Subject: I have found a CD that I think you would enjoy
Our Man in Paris
Genres: Jazz, Pop
Dexter Gordon had been a European resident for two years when he made this create session, one of the greatest of his career, which reunited him with Bud Powell and Kenny Clarke for the first time since the '40s. DEXTER G... more »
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Dexter Gordon had been a European resident for two years when he made this create session, one of the greatest of his career, which reunited him with Bud Powell and Kenny Clarke for the first time since the '40s. DEXTER GORDON: Tenor Sax
BUD POWELL: Piano
PIERRE MICHELOT: Bass
KENNY CLARKE: Drums
* bonus track, not part of original LP.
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Samuel Chell | Kenosha,, WI United States | 06/02/2006
(5 out of 5 stars)
"I've given up trying to choose my favorite Dexter album, because it's always the one I happen to be playing. I thought I might be able to pass this one up--not close enough to the culmination of Dexter's resurgence, too late in Bud's career, too far from the Blue Note studios, too dependent on a French (or expatriate) rhythm section.
Strike all of the above. Dexter never played with "abandon," but this recording is probably as close as he comes to it. He's on fire for each of the tunes, complete and fresh phrases flowing from his horn in musical narratives containing more than the usual number of serendipitous quotes and allusions. At times it seems like no end is in sight, as the master storyteller is in Homeric, epic form. He handles the four-bar break on "Night in Tunisia" as impressively as Bird but with half the number of notes.
I wouldn't call the performances on this album superior to Dexter's "Love for Sale" (on "Go!"), "Tanya" or "King Neptune" (on "One Flight Up") or "Body and Soul" (on "The Panther"), but it's definitely in the same league and should be essential not just for fans of L.T. but for anyone who's serious about the art of improvisation.
Powell loses his place a couple of times (forgetting whether he's on the first, second or fourth chorus of a 32-bar song) but makes quick, virtually undetectable recoveries. Moreover, his fingering is precise, his melodic lines fluid and complex yet swinging. And the fact that the original recording was made by a French engineer insures that the piano, though somewhat distorted (see below), has a "realistic" or personal and natural quality distinguishing it from the usual Blue Note piano sound.
Count this one among Dexter's top 3-4 recordings, which is high praise indeed for a player as consistently brilliant as he. Dexter in Paris must be the next best thing to April in Paris. If there's a caveat, it's the quality of the audio. I was so hopeful that the "RVG Remastered Edition" would be an improvement over both the LP and preceding CD version, that I shelled out for the session for a third time. Disappointingly, Dexter's tenor still sounds compressed, compartmentalized, and even grating, and Bud's piano still carries that trace of distortion. In spite of these obstacles, the substance of this recording simply will not be denied."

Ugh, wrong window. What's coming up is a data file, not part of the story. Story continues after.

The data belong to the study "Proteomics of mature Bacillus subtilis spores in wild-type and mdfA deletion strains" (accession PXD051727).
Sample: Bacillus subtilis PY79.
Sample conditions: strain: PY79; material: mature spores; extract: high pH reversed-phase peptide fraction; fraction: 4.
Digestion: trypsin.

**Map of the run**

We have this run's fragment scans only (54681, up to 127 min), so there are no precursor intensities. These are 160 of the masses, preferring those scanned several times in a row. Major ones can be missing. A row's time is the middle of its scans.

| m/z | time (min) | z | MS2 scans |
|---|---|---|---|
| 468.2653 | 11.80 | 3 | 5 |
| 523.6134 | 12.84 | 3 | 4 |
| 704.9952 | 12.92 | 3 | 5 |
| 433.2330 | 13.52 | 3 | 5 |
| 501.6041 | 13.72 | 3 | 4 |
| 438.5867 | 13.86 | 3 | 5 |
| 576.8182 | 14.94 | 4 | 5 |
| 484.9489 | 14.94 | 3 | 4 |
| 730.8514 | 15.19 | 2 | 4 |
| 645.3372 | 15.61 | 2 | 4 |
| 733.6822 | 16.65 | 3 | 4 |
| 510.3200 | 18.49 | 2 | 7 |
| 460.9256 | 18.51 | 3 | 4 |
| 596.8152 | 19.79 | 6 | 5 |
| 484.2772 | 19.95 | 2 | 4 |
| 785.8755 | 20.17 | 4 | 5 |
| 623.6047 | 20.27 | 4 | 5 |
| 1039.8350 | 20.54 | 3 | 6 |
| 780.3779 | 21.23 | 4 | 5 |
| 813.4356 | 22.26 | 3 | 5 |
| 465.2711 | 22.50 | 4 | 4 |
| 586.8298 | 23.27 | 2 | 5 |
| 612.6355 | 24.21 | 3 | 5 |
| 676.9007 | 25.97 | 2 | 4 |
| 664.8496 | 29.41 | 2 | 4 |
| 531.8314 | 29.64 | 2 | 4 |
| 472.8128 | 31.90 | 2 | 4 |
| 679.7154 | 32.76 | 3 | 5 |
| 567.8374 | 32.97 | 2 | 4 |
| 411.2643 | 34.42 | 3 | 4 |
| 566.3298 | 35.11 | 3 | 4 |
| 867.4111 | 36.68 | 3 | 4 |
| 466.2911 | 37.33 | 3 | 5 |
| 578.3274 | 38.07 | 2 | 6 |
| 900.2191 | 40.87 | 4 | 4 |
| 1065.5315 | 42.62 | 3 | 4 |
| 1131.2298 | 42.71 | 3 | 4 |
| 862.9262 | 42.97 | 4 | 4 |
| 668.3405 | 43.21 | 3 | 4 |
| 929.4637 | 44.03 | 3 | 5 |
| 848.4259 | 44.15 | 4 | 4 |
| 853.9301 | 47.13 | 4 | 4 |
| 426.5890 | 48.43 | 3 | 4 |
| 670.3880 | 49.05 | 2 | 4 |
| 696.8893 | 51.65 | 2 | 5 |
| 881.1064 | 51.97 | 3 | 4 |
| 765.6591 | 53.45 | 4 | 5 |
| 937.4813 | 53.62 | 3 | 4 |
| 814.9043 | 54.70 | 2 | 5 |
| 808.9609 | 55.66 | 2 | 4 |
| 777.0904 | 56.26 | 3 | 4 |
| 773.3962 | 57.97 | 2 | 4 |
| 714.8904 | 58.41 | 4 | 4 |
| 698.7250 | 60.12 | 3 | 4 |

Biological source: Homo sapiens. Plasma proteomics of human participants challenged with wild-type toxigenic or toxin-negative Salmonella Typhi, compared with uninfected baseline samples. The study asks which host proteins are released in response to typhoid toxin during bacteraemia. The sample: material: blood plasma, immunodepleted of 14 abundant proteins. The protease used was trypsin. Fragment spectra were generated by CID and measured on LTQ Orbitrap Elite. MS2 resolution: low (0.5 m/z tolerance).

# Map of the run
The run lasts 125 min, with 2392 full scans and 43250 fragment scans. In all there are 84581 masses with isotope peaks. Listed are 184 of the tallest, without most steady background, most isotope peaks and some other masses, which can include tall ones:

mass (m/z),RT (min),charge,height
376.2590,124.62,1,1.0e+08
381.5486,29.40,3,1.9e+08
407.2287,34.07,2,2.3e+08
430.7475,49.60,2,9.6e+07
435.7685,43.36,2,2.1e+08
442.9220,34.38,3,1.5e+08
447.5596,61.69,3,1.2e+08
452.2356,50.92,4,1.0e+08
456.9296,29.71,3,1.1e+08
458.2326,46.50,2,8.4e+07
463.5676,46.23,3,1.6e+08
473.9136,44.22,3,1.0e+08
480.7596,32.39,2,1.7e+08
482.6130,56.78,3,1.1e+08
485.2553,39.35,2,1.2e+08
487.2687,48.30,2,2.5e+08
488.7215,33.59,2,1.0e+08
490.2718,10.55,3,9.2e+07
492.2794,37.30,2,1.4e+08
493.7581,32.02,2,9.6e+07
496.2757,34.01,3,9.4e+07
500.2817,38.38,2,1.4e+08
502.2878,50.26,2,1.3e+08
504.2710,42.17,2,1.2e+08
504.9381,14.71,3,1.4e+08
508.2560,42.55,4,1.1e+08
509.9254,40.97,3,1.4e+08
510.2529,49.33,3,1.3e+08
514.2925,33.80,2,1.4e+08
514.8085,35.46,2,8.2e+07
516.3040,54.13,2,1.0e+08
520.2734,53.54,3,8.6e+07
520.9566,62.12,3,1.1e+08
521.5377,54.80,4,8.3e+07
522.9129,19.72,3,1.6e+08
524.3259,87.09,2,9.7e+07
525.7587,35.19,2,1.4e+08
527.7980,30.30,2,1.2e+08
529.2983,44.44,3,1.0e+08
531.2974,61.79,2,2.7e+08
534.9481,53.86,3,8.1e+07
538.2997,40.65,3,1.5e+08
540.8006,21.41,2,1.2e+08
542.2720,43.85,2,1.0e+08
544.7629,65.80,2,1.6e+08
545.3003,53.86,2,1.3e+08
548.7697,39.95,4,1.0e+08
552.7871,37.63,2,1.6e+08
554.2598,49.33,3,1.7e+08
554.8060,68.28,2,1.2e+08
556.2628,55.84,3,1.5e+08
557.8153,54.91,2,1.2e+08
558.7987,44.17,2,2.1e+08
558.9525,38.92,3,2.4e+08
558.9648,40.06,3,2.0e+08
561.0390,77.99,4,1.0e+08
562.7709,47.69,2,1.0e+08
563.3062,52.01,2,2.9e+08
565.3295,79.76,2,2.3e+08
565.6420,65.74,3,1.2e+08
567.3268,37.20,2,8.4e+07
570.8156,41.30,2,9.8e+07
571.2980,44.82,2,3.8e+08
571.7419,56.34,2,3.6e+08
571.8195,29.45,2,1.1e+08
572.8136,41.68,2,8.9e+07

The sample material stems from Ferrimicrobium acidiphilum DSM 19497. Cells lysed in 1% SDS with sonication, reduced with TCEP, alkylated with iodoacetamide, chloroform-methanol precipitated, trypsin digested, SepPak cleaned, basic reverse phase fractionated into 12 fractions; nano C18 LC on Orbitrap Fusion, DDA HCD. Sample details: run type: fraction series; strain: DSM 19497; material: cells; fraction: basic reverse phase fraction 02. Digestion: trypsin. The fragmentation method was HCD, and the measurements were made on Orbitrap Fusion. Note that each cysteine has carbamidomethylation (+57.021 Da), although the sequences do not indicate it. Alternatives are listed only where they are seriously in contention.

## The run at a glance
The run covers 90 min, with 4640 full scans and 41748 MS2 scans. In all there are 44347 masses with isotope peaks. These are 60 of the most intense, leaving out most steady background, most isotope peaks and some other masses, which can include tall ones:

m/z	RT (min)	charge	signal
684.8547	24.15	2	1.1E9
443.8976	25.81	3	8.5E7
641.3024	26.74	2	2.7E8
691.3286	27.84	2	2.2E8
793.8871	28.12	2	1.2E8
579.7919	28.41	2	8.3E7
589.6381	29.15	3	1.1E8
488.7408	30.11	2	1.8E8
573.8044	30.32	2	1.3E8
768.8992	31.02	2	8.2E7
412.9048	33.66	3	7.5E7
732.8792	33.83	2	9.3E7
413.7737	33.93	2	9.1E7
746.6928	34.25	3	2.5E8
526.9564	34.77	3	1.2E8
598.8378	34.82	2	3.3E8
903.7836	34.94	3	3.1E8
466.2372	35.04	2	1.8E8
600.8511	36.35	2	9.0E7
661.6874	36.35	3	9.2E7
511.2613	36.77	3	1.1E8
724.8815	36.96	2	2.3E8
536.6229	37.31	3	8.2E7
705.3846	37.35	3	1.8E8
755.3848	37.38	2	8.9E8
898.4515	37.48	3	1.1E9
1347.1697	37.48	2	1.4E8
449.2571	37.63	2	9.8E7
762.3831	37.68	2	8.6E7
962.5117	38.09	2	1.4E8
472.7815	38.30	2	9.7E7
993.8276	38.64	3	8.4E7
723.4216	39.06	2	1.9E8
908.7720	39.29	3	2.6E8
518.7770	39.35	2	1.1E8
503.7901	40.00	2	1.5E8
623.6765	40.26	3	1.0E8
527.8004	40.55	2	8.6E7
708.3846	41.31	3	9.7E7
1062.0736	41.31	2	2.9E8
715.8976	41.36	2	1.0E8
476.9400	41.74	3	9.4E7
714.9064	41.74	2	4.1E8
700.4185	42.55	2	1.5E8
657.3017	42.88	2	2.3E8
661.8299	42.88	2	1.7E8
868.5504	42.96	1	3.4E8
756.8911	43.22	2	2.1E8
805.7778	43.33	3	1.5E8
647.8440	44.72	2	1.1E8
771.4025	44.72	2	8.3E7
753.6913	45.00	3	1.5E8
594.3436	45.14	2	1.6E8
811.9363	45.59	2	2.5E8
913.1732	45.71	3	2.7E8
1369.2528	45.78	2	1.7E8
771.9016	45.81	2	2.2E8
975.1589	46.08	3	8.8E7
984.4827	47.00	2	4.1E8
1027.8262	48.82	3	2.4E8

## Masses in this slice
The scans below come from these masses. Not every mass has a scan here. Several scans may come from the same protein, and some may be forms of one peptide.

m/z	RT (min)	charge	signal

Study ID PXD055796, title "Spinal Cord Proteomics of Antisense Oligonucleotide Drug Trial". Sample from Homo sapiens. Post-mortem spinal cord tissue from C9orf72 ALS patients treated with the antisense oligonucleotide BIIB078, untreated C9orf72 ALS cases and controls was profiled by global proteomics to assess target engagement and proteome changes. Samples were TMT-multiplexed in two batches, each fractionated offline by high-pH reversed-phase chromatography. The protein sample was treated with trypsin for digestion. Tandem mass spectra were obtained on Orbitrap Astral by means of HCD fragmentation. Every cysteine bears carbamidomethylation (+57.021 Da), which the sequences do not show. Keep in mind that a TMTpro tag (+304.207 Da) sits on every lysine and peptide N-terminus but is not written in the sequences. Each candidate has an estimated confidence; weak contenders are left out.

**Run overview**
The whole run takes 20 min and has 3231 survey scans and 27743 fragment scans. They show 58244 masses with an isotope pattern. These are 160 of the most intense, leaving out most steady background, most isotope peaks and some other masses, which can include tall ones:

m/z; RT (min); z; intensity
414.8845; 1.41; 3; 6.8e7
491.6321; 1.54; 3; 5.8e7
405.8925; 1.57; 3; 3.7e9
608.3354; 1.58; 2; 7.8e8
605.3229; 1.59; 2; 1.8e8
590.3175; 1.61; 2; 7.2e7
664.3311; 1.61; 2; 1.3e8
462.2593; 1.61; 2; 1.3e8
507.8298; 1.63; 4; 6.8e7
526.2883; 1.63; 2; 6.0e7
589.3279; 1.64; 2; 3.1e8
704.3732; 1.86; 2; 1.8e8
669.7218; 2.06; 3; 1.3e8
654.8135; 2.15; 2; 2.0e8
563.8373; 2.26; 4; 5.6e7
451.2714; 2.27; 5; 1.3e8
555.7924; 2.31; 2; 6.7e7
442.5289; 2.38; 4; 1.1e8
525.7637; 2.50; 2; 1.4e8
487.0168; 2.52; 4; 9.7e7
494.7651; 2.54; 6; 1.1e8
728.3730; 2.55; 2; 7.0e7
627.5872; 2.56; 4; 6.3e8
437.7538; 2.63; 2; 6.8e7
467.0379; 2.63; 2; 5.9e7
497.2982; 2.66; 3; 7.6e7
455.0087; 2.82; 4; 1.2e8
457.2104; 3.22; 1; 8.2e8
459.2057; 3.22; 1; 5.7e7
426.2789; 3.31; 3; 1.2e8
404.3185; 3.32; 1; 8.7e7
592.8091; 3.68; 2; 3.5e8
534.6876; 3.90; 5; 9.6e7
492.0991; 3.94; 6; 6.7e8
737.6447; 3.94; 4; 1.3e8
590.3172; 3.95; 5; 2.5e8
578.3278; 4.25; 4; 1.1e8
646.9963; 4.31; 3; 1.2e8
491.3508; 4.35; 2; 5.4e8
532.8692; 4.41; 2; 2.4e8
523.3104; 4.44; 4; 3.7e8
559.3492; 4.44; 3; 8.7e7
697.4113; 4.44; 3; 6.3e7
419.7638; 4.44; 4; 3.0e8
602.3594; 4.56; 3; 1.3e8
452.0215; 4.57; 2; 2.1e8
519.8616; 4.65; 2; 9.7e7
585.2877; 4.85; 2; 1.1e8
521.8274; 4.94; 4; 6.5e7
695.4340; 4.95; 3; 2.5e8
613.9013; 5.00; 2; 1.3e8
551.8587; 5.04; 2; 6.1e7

S J Buck | Kent, UK | 07/02/2007
(5 out of 5 stars)
"This 1963 album finds Dexter Gordon in sparkling form. He is backed by Bud Powell on Piano, Pierre Michelot bass and Kenny Clarke drums. Its one of the best sessions Gordon ever recorded and is an essential purchase for any Jazz fan.
Dexter Gordon is in fine form throughout the album. Just take the opening Charlie Parker classic 'Scrapple from the Apple'. The theme is stated and Gordon takes the first solo. Three and a half minutes later he finishes. Theres no apparent repetition here, or use of a stock of standard riffs that you might hear with a lesser musician. Throughout this solo he is inventive using the full range of the Saxophones marvellous palette. The other stand-out track on here for me is his version of 'A Night in Tunisia'. Whether he's throwing in a quote from 'Summertime' or bending notes on this form Gordon was up there with the very best. On a few moments in his solo on Tunisia I was reminded of Coltranes Soprano solos. Whilst there is no doubt that in his early career Gordon was an undoubted influence on Coltrane I wonder if at this stage Gordon was actually being influenced by Coltrane.
Its worth mentioning the appearance of Bud Powell on the album. He was the most important Jazz pianist before Bill Evans arrived in the late 1950's. Sadly he suffered from mental health problems and his playing later in his career (from the late 1950's onwards) could be erratic. On this recording he isn't the whirlwind of 10 years earlier, but his playing is mostly consistent and considered of sufficient standard for 'Like Someone In Love' to be put out as a bonus track on the CD.
What's to be said, we're talking about Dexter Gordon here...
Robert M | 05/15/2008
(5 out of 5 stars)
"I'm enjoying this CD. Unfortunately I can't elaborate in terms of the composition and harmonic balance, etc because I'm not that sophisticated a listener, but I feel he's a fantastic musician and this CD captures the spirit of his genius well."